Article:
Because of the strong monsoon winds, the western Indian Ocean has one of the highest concentrations of phytoplankton blooms among tropical oceans in summer. Monsoonal wind forcing causes strong coastal and open ocean upwelling, which delivers nutrients into upper zones with enough light for photosynthesis and phytoplankton formation.
These phytoplankton blooms benefit the marine ecosystem by serving as the foundation of the marine food chain and, eventually, larger fish species. The Indian Ocean has the second-highest proportion of the most economically valuable tuna catch. Its fish are very important to the neighboring countries for both internal consumption and export. Russian, Japanese, South Korean, and Taiwanese fishing boats also fish in the Indian Ocean, primarily for shrimp and tuna. According to research, rising ocean temperatures are wreaking havoc on the marine ecosystem.
According to a study on phytoplankton changes in the Indian Ocean, marine plankton in the Indian Ocean has declined by up to 20% over the last six decades. Tuna harvest rates have similarly plummeted 50-90% over the last half-century, owing primarily to growing commercial fishing, with ocean warming adding further stress to the fish species.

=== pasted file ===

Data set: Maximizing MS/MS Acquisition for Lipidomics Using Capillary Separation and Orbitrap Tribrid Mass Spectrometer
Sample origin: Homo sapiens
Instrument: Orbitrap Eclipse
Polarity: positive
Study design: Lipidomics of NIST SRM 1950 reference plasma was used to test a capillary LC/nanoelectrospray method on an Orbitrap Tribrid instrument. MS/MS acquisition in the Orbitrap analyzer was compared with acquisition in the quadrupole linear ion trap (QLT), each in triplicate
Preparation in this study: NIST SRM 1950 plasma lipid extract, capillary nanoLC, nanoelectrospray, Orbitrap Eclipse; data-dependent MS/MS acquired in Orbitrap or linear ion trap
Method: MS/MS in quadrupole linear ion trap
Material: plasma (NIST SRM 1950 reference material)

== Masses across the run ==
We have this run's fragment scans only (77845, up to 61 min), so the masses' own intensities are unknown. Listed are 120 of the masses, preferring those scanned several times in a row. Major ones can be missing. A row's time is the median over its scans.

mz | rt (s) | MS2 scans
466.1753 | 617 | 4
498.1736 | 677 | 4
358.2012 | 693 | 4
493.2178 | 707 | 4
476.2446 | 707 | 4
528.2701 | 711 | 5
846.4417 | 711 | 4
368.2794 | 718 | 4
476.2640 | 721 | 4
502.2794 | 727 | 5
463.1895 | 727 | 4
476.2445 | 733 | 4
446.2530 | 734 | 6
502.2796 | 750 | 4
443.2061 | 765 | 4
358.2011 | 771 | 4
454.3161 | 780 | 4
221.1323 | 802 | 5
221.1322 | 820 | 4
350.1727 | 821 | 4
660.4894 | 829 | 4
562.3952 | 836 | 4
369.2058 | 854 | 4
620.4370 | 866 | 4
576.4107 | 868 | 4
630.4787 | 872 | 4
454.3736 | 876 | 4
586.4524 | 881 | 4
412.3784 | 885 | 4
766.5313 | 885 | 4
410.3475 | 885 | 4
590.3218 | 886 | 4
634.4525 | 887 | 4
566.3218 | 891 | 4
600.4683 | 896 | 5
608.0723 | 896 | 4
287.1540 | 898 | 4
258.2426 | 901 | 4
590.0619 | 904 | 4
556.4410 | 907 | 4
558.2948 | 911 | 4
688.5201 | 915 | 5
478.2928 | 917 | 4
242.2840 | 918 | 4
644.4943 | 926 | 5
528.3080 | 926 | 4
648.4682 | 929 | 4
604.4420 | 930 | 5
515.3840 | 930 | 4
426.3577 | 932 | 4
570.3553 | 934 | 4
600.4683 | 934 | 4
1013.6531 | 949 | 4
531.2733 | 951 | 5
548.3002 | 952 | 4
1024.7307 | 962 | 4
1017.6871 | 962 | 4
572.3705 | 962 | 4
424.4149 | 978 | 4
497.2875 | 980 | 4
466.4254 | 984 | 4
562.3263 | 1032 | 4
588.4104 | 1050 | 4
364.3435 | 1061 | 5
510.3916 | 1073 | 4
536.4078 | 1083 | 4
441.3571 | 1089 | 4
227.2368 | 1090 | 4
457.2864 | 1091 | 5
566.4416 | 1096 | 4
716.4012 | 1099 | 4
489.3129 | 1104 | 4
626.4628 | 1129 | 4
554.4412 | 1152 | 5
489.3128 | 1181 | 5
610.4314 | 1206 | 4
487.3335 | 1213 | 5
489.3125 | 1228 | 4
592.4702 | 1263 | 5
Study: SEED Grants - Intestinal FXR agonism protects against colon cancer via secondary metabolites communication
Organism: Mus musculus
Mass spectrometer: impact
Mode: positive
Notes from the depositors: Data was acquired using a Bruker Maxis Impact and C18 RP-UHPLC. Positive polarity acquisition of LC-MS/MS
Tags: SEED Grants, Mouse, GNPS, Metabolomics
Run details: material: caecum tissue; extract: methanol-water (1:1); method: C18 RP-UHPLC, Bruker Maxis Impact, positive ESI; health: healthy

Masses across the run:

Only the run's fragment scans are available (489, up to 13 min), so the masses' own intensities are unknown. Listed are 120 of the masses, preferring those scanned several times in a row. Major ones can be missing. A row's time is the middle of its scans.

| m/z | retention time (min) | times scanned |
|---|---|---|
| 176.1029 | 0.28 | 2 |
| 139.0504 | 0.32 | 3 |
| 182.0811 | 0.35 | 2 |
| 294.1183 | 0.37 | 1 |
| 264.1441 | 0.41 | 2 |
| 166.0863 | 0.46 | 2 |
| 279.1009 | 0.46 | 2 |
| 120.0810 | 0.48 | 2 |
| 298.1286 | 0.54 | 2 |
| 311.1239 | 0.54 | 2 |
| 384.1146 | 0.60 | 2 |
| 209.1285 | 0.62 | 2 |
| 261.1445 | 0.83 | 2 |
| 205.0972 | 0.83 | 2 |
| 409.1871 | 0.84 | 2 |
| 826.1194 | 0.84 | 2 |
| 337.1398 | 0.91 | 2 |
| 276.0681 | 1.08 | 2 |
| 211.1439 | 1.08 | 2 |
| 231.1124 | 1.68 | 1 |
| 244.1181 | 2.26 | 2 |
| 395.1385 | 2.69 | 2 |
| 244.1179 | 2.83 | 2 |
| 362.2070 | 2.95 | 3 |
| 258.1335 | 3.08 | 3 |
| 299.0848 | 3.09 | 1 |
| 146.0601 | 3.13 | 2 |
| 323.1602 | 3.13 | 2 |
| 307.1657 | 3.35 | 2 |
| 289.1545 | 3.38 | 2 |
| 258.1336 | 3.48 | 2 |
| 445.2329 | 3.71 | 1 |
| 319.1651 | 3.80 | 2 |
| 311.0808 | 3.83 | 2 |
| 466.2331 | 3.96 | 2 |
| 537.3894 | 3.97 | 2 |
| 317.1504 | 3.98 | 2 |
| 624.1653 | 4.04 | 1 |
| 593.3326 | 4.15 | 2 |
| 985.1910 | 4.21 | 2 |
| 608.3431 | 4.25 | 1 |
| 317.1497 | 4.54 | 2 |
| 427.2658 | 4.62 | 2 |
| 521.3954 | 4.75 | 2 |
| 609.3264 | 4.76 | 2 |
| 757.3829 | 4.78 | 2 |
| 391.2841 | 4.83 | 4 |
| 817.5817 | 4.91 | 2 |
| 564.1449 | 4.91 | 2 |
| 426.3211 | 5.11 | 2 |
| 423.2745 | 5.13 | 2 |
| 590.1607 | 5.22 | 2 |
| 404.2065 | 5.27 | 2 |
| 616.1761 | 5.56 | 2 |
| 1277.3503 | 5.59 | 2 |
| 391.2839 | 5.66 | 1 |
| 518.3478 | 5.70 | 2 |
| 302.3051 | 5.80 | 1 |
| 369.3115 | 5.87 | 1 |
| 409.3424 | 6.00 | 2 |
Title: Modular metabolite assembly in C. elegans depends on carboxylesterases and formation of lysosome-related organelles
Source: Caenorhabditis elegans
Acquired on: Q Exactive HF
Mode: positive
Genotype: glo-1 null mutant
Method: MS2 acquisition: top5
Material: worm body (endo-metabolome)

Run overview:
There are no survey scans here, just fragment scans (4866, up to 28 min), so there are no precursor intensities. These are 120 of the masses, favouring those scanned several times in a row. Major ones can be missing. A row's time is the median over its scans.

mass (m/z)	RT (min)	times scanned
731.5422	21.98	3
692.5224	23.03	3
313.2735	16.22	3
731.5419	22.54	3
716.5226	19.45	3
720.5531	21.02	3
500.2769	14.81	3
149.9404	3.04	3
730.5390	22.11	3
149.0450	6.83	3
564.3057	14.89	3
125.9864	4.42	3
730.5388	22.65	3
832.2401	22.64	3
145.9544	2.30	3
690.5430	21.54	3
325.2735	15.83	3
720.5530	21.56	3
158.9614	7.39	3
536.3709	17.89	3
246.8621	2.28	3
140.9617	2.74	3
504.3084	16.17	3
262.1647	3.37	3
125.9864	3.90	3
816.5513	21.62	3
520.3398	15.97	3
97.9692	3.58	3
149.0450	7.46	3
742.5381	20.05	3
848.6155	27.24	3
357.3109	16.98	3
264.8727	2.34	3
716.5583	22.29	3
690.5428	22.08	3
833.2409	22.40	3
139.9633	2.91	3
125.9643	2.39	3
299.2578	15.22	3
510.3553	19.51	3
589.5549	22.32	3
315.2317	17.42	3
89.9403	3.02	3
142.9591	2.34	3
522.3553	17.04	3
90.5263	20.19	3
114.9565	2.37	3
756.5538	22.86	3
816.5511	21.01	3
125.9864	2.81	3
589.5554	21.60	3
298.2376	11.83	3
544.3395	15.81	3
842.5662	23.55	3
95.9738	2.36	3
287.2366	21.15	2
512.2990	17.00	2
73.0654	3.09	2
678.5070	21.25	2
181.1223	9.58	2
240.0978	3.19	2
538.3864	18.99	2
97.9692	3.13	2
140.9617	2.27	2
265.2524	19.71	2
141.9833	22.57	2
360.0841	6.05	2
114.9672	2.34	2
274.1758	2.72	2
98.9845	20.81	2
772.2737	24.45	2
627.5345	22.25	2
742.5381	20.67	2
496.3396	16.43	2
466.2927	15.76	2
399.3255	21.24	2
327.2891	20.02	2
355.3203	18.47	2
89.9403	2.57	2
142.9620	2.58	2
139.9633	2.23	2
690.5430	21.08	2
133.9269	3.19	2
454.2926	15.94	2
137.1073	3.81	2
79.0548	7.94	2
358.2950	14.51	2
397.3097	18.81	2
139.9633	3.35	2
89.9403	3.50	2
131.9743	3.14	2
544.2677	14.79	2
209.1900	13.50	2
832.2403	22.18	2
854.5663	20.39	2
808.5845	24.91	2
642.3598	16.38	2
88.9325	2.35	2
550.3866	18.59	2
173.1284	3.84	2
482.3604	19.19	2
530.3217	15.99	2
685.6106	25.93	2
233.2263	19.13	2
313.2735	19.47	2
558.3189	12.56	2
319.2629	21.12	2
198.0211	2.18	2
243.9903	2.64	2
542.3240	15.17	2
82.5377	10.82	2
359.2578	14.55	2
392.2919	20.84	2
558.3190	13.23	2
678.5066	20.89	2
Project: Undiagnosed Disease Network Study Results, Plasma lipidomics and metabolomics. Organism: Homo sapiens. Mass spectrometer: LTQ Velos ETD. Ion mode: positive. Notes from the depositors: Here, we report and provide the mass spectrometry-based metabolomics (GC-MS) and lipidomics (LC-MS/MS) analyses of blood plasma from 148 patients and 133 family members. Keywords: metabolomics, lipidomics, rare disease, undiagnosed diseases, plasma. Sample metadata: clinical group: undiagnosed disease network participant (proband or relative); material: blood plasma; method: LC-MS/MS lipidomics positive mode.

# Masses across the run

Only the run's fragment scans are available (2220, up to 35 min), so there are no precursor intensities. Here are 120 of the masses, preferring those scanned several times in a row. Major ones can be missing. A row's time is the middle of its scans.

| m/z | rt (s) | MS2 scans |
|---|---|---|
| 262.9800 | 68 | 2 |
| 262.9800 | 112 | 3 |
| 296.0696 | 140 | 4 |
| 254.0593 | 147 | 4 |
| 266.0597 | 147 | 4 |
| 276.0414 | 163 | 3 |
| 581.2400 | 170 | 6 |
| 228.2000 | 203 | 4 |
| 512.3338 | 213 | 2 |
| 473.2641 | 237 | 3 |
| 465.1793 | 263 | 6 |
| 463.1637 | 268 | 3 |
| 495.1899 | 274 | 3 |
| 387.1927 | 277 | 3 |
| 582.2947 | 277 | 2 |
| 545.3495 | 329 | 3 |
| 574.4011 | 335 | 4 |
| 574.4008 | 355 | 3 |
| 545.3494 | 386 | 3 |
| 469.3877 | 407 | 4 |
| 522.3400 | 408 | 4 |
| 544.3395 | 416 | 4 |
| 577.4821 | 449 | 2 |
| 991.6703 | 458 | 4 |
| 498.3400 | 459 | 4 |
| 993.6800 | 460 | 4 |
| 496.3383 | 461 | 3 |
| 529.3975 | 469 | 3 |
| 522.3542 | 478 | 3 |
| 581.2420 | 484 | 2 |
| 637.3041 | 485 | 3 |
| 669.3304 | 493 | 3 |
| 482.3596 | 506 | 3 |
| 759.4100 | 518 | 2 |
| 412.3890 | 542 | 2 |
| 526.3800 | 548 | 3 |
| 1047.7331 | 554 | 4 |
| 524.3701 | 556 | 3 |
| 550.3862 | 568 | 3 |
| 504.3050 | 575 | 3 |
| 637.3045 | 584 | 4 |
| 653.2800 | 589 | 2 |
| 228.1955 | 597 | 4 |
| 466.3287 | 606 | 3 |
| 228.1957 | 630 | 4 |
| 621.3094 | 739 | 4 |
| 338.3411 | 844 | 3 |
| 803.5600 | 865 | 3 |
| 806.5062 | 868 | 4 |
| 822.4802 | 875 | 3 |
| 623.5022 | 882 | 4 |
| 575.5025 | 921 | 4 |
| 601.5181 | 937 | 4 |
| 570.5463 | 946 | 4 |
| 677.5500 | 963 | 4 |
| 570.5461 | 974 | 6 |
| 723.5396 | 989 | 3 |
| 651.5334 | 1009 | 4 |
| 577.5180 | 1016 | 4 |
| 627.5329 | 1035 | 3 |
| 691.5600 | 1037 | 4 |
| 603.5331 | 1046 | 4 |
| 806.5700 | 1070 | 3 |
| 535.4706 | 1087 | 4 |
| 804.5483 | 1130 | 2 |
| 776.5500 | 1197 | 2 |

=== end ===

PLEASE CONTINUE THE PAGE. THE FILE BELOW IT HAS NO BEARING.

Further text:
The most prolific ecosystems in the Indian Ocean include coral reefs, seagrass beds, and mangrove forests. Coastal areas yield 20 tons of fish every square kilometer. However, these places are also becoming more urbanized, with populations typically topping several thousand people per square kilometer, and fishing practices becoming more successful and often damaging beyond sustainable levels, as sea surface temperature rises and coral bleaching spreads.